Sunset North of Merthyr-8010I was driving along the heads of the valleys road on my way back home from Ebbw Vale, just north of Merthyr Tydfil in South Wales, when I saw this amazing sky.  I pulled over at the first opportunity and with my Canon 1000D took some photos.  I wanted some long exposures for the car lights and balanced the camera first on the car roof and then on a nearby post.  However, this photo, with the light reflecting on the side of the car, was taken hand held.  It isn’t perfect, but I wanted the reflection and didn’t have a tripod.  It was cold and I was late, but sometimes you need to just grab the opportunity to take the photograph.  On my website are a collection of photographs of sunrises and sunsets.

Autumn Colours in Bute Park, Cardiff, South Wales

Autumn Colours in Bute Park-6756The colours of Autumn have always fascinated me and trying to capture them on a camera is always challenging.  You need good light, which in Wales can be absent at the best of times.  I like blue skies as they offer a perfect contrast to the brown, yellow and orange leaves, and you can use the direct sunlight to illuminate the edges of the leaves.  Also, there is a time limit when the colours change and the leaves drop, often shortened when there is a major storm.

This particular set of photographs was taken in Bute Park, Cardiff, South Wales at the back of Cardiff Castle.  It is a beautiful park all year round, but in the Autumn the diverse mix of fauna seem to ignite in Autumnal colour.  One side of the park runs alongside the River Taff and is a popular location for walking, cycling and sports.  On the opposite side you will find the Royal Welsh College of Music and Drama leading down to the Castle walls on the edge of the shopping area.  The fact that it is in the centre of Cardiff makes it that little bit extra special.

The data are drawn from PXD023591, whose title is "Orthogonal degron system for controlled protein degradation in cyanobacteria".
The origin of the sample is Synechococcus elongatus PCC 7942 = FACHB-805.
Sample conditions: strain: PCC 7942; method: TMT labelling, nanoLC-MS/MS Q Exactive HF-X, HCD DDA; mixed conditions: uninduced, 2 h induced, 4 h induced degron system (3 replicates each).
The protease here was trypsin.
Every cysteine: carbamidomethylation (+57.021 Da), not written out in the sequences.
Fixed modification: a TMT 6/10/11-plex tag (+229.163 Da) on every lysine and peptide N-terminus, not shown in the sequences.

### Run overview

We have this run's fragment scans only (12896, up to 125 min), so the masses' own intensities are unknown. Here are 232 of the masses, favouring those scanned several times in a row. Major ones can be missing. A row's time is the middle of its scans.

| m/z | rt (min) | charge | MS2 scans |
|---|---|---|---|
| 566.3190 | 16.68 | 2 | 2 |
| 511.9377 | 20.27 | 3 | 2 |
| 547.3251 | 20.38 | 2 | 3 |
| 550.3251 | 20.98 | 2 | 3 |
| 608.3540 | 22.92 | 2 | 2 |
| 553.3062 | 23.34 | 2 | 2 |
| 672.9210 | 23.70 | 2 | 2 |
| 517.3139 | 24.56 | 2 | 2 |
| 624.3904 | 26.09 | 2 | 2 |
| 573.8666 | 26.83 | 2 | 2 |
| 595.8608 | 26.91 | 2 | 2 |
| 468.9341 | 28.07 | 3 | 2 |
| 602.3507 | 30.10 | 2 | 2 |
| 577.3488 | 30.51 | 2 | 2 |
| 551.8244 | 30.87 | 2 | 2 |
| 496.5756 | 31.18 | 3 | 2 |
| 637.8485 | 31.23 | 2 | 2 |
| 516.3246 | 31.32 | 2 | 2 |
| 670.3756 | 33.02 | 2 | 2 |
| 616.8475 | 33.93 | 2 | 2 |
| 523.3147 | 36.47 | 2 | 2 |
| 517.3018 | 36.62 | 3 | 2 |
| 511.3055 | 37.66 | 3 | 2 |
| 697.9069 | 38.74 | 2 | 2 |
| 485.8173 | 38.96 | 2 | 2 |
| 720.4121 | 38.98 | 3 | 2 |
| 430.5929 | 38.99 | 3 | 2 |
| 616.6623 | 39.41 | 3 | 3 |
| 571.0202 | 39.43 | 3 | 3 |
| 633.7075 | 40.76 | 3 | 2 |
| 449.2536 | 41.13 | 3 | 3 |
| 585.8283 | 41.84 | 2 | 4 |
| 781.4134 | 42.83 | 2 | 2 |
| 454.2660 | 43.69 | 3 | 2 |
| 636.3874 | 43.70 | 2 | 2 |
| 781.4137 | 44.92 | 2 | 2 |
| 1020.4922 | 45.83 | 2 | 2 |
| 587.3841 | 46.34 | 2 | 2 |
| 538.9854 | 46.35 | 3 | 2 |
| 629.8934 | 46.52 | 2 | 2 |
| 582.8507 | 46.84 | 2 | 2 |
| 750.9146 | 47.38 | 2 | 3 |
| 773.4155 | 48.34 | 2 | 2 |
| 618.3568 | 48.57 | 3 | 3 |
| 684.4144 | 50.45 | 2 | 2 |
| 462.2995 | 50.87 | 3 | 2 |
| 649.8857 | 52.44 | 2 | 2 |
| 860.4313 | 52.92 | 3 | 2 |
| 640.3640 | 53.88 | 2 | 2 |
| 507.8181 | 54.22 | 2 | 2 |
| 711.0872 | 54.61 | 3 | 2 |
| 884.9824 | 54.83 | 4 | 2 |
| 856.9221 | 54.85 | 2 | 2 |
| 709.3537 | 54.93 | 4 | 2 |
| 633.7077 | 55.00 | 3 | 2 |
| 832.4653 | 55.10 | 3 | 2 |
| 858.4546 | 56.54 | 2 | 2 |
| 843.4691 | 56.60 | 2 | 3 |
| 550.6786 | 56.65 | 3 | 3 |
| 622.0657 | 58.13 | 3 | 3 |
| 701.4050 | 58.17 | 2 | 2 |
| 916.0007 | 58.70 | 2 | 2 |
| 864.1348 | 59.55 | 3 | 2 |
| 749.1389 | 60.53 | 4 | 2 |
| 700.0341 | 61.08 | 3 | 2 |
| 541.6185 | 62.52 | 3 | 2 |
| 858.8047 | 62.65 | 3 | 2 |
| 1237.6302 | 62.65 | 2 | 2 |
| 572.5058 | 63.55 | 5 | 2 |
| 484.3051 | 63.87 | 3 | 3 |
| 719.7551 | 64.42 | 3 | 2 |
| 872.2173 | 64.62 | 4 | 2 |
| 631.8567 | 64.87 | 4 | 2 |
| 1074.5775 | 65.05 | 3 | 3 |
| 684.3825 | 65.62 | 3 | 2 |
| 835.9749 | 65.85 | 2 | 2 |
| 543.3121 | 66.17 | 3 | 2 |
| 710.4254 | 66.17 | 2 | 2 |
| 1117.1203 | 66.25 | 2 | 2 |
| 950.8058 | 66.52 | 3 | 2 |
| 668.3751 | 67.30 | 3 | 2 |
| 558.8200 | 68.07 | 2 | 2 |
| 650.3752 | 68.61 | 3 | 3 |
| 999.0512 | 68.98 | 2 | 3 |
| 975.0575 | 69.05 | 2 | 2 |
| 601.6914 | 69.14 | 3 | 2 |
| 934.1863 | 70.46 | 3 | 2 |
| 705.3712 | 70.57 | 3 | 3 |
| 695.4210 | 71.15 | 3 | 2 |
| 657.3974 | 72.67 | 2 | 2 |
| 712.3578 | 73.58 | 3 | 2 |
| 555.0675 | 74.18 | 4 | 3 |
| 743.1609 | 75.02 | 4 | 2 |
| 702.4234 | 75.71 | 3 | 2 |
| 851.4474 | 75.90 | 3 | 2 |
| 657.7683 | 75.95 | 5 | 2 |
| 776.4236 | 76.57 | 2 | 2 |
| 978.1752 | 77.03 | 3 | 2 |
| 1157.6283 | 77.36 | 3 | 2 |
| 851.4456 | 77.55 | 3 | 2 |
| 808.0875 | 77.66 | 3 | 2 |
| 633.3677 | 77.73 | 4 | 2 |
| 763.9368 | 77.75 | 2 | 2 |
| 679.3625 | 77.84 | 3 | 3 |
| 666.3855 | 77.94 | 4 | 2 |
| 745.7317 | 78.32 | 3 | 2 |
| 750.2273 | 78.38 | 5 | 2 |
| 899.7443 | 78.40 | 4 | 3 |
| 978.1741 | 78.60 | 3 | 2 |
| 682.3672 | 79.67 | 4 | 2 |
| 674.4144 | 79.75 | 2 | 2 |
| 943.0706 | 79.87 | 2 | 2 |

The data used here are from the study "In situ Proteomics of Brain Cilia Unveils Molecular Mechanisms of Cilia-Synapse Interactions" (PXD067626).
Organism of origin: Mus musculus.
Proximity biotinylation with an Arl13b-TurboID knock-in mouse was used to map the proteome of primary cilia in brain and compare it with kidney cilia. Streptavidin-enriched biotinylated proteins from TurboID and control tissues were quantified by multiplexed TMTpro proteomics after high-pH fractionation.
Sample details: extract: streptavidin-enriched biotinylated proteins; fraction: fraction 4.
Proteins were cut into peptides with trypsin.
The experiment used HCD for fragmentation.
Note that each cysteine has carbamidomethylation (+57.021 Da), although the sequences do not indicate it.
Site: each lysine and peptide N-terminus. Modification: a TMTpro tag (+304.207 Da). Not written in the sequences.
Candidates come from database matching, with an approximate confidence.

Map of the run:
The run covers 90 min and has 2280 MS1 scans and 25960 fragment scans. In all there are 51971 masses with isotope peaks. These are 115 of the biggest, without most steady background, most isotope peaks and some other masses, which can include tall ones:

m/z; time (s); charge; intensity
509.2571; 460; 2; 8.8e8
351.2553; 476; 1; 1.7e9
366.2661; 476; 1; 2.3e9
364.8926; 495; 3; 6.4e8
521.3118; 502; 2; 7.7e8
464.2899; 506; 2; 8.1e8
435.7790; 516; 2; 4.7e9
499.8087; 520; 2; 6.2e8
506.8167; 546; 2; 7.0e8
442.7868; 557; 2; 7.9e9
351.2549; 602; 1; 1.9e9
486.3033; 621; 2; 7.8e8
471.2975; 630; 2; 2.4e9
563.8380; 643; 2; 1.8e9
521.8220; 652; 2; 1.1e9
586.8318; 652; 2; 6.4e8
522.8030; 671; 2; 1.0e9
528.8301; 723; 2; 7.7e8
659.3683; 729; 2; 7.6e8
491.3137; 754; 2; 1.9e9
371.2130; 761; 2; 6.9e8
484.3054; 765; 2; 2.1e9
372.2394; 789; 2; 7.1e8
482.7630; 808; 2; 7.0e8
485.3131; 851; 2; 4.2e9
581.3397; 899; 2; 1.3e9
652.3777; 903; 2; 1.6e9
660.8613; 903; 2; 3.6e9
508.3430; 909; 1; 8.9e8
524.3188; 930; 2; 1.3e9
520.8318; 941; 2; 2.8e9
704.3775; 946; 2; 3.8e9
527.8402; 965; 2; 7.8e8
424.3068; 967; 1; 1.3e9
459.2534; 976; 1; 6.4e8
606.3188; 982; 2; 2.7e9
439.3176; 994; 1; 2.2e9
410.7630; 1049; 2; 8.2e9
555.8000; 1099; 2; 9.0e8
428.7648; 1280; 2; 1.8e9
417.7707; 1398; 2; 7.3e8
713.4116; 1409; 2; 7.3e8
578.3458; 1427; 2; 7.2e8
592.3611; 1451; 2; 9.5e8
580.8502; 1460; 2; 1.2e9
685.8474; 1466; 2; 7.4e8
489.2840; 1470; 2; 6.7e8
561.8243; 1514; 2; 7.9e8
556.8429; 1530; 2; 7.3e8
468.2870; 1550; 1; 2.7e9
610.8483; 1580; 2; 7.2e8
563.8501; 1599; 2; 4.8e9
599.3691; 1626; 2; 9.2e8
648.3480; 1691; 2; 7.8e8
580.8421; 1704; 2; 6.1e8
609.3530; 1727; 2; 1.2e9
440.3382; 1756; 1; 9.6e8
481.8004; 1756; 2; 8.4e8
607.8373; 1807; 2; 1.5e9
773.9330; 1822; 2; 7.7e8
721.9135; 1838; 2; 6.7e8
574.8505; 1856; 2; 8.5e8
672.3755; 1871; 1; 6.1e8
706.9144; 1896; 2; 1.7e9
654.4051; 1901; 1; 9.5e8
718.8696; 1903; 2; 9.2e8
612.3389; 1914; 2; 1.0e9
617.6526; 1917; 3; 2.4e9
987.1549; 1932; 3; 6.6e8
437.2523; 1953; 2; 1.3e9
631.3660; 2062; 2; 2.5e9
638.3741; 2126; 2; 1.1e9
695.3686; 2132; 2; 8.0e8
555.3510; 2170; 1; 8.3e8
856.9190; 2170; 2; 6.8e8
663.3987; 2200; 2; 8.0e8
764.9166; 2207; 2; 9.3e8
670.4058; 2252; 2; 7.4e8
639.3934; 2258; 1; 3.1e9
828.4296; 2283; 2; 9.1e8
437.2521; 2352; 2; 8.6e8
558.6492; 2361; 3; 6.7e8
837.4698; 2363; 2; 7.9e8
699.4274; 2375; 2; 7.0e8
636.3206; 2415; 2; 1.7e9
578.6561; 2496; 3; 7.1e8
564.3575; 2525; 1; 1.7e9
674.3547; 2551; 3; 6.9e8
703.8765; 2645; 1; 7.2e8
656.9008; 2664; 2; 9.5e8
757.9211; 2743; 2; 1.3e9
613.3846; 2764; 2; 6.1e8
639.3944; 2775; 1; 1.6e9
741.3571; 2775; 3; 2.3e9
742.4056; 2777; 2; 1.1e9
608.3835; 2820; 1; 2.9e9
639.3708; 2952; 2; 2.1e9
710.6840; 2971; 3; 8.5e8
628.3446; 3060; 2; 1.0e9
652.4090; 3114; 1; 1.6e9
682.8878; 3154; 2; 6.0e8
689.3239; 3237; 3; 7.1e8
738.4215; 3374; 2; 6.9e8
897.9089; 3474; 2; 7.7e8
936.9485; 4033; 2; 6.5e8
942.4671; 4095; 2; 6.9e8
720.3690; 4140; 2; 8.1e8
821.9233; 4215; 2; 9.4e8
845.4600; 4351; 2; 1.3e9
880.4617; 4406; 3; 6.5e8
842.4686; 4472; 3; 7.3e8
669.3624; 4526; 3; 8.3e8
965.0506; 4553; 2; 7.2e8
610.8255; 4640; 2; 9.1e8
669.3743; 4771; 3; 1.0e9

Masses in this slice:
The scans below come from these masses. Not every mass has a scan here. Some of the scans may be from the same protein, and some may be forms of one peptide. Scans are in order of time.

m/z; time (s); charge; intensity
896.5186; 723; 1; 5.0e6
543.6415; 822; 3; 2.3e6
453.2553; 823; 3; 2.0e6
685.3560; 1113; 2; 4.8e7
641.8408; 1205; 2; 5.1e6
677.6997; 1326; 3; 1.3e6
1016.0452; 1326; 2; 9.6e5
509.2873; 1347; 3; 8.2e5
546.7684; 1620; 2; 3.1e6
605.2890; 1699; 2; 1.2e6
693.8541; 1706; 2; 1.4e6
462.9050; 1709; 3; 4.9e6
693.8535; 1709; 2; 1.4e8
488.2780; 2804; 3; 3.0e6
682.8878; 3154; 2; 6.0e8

Melincourt Waterfall

Melincourt Waterfalls

80ft waterfall

On the Melin Court Brook, a left bank tributary of the Neath River, 1 mile south of Resolven in the county borough of Neath Port Talbot in South Wales is an awesome 80ft (24m) waterfall. The walk up from the car park is pretty straight forward and you can hear the noise of the water crashing down on the rocks as you get closer. The path opens up and then you are faced with these magnificent falls. Spray from the cascading water showers the whole area making the rocks slippery and you need to take care. However, there is an opportunity for some great photographs.On this occasion I just used my Canon 1000D balanced on rocks with a beanbag attached to the balance for support. Not ideal, but it allowed me to take some long exposures to capture that wonderful white flow. Luckily the weather was overcast and quite gloomy, which was perfect for the long exposure. I could have stayed there for hours.